More importantly, is that such a move would truly return this power to the District. The current U.S. Parole Commission term sunsets at the end of 2022. Having the District assume control over all parole grants and release revocation decisions is a relatively small cost ($13 million annually, assuming the federal budget estimates) and represents one of the most significant, and potentially positive, impacts for the District’s justice-impacted residents.

Decisions affecting the lives of individuals in the justice system, and their families, will be made by those who represent the values and priorities of the community and under policies set by District leaders that may better reflect District goals for public safety and fairness.

Residents of the District have the opportunity to build a critical component of the criminal justice based on rehabilitation and restorative justice principles.  Creating a District controlled parole authority would be an important step to move away from the emphasis on punishment to instead meeting the medical, psychological, and spiritual needs of returning citizens.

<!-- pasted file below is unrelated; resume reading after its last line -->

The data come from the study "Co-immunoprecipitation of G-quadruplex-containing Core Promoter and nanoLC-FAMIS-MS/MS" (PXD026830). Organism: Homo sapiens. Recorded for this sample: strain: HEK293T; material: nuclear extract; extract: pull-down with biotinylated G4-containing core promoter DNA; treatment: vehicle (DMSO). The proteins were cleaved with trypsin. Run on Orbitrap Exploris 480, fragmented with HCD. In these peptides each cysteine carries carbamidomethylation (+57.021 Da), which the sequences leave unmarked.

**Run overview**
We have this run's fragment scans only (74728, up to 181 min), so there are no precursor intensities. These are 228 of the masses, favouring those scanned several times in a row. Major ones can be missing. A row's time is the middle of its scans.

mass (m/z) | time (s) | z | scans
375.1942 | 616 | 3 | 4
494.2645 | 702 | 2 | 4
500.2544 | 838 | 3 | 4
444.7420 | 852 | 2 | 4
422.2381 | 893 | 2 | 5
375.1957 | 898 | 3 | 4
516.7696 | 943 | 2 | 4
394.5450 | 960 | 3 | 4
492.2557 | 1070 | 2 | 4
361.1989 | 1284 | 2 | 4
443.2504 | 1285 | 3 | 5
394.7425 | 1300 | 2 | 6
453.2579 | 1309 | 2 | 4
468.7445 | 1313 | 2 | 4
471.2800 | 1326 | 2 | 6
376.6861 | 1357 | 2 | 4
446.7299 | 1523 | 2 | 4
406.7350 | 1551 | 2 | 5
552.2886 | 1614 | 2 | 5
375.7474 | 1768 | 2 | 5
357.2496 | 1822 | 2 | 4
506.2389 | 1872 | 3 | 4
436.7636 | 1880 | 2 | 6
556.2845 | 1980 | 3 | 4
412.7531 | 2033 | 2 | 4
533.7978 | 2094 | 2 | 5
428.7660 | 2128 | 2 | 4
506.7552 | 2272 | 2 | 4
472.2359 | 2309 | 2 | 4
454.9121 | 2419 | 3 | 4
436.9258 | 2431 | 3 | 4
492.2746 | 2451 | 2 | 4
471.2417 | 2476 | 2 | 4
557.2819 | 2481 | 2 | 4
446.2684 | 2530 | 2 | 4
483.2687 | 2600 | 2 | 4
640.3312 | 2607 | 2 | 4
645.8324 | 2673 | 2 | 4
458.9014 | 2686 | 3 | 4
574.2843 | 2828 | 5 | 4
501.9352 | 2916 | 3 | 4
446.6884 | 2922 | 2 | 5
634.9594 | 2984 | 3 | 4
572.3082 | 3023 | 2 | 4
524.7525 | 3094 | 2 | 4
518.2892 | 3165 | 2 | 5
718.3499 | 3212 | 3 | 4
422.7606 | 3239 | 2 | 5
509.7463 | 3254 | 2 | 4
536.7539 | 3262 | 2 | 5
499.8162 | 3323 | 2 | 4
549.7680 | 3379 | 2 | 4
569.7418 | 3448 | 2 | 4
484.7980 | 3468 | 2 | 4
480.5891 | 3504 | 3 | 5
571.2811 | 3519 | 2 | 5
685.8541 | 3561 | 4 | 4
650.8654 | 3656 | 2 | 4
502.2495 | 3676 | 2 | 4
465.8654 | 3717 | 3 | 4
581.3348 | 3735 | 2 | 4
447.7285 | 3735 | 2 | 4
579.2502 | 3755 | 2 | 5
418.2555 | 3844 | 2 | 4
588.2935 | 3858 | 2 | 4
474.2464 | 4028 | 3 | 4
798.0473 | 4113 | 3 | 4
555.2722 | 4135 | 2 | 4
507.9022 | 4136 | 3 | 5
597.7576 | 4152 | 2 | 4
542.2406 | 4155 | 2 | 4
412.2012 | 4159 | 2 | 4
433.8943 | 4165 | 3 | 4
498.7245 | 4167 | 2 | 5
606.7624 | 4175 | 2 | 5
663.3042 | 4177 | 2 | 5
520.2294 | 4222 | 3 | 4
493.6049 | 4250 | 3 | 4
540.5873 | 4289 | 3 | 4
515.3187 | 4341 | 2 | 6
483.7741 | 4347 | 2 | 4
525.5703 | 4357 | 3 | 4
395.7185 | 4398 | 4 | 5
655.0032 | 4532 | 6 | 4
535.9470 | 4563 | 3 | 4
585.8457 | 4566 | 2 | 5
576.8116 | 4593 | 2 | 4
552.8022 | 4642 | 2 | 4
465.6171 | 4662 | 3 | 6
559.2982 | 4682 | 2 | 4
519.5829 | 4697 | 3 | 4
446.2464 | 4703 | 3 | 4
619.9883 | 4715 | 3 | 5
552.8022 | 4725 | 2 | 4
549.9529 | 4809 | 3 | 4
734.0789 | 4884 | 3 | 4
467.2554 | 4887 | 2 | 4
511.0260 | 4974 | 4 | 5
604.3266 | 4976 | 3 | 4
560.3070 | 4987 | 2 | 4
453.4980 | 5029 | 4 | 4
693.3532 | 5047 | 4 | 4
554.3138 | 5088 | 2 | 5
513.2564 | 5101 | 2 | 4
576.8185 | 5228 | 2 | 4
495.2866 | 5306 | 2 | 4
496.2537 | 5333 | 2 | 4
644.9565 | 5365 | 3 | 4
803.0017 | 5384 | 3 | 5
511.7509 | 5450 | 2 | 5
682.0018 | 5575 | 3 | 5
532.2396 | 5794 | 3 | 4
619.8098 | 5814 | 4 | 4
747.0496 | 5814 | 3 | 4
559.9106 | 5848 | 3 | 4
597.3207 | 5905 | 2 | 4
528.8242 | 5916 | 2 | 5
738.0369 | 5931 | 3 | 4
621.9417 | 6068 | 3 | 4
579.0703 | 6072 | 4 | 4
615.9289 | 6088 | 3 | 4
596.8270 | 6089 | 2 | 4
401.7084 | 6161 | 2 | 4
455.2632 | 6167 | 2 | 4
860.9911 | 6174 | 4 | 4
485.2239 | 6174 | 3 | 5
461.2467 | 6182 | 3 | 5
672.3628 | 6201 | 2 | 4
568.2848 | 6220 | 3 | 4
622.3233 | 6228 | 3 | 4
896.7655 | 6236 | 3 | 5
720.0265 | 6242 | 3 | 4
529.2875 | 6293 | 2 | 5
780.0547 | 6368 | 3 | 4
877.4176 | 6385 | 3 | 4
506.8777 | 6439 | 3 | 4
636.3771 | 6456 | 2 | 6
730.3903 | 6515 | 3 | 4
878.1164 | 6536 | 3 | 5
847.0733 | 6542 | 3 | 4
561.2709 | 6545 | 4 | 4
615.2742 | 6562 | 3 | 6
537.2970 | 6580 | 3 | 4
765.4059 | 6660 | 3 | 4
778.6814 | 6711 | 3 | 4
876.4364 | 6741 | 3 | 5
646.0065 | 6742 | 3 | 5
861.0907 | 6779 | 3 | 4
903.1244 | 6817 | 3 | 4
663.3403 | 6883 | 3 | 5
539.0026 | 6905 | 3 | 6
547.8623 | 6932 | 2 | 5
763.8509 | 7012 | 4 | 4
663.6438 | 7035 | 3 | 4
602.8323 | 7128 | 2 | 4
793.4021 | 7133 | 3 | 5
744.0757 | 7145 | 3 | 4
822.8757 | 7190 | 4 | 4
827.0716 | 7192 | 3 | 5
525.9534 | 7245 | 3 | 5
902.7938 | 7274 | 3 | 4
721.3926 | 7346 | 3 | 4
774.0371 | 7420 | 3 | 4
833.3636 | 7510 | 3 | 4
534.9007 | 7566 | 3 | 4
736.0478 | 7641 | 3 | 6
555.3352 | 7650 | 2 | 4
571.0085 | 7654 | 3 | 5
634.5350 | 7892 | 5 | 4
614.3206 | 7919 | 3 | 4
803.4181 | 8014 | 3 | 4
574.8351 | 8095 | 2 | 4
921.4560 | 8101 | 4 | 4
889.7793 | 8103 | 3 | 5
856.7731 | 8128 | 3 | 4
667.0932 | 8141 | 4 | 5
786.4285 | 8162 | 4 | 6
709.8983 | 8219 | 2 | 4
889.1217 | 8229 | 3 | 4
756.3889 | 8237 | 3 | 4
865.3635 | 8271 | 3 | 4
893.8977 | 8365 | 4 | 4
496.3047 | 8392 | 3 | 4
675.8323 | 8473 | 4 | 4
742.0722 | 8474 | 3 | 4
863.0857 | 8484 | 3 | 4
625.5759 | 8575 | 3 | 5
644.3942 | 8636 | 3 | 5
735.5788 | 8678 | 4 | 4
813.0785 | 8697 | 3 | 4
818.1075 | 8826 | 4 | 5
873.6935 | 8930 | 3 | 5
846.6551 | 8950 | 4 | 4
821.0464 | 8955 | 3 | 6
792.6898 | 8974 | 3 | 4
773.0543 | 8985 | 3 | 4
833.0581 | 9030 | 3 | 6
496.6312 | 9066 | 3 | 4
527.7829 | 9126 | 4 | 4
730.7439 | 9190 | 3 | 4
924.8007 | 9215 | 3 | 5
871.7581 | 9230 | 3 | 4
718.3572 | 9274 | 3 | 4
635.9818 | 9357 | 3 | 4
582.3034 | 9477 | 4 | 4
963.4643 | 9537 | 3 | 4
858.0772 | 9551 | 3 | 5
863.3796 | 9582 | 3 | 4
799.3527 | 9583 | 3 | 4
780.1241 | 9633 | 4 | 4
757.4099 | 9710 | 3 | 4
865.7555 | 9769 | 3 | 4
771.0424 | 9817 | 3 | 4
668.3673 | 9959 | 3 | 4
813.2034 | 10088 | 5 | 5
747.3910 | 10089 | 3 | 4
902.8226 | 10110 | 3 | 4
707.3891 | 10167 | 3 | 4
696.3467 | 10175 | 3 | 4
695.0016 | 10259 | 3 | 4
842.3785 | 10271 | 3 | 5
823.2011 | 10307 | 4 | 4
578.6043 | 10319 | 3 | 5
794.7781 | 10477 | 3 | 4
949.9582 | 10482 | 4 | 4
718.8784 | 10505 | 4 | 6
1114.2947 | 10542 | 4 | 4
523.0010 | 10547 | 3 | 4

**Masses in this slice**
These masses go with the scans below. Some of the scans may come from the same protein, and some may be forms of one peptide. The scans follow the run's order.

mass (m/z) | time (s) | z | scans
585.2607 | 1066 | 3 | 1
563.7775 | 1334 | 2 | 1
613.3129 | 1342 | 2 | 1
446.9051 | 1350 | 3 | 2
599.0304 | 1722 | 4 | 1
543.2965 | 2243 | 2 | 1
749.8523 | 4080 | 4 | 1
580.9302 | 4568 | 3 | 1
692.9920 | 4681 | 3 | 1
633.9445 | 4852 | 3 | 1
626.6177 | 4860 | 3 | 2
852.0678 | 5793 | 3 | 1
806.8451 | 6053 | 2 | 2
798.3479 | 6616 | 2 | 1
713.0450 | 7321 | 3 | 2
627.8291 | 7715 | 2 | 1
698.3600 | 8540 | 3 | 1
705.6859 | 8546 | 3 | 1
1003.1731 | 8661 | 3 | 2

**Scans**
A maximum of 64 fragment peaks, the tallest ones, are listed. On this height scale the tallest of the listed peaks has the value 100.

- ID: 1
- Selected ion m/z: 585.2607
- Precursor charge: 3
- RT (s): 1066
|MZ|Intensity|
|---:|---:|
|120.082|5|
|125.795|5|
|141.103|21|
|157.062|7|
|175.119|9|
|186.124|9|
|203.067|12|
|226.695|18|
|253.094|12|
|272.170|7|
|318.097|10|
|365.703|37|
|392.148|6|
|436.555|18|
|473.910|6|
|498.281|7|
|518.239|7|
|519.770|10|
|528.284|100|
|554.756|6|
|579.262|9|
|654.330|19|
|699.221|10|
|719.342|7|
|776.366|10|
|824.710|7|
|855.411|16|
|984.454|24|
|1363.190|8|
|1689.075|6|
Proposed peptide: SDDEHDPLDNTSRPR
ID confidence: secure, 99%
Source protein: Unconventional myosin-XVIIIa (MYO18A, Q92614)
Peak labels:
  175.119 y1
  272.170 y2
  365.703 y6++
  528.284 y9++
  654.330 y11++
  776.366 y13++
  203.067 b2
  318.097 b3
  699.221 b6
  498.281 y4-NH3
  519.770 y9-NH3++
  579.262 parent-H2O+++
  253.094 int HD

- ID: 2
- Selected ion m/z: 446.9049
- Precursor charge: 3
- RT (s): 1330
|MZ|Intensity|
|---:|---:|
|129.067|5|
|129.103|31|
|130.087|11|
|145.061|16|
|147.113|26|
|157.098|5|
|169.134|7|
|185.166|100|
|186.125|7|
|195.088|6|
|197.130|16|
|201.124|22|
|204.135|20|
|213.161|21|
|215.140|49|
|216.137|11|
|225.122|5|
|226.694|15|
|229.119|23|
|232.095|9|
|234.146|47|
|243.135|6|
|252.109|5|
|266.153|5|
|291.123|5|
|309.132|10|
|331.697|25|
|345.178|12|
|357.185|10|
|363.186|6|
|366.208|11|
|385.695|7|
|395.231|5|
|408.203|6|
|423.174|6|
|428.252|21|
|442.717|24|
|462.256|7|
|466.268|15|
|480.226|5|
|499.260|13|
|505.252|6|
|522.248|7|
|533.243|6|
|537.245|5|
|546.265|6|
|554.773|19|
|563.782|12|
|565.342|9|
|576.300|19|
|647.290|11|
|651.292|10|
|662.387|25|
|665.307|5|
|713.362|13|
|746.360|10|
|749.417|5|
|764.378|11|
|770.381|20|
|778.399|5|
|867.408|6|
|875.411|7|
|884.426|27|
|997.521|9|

For more background, please read these articles:

Jails and Justice: Our Transformation Starts Today, pp.67-73.

Guest Editorial: What Entity Should Be Used for Local Control of the District’s Parole Function?  By Phil Fornaci

Establishing Principles for the Creation of a Local Paroling Authority in Washington, D.C.

What You Should Do

Please write a letter to Mayor Bowser urging her to put in at least $4 million in the District’s 2021-2022 Budget to establish a District controlled parole authority. Here is a sample letter. Please copy your letter to Council Member Charles Allen who is the chair of the Council’s Committee on the Judiciary and Public Safety.

Dear Mayor Bowser:

As a District voter and taxpayer, I urge you to include funding in your 2021-2022 budget for a District Parole Authority. Such funding will assure a smooth passing over of the authority of the United States Parole Commission to the District of Columbia.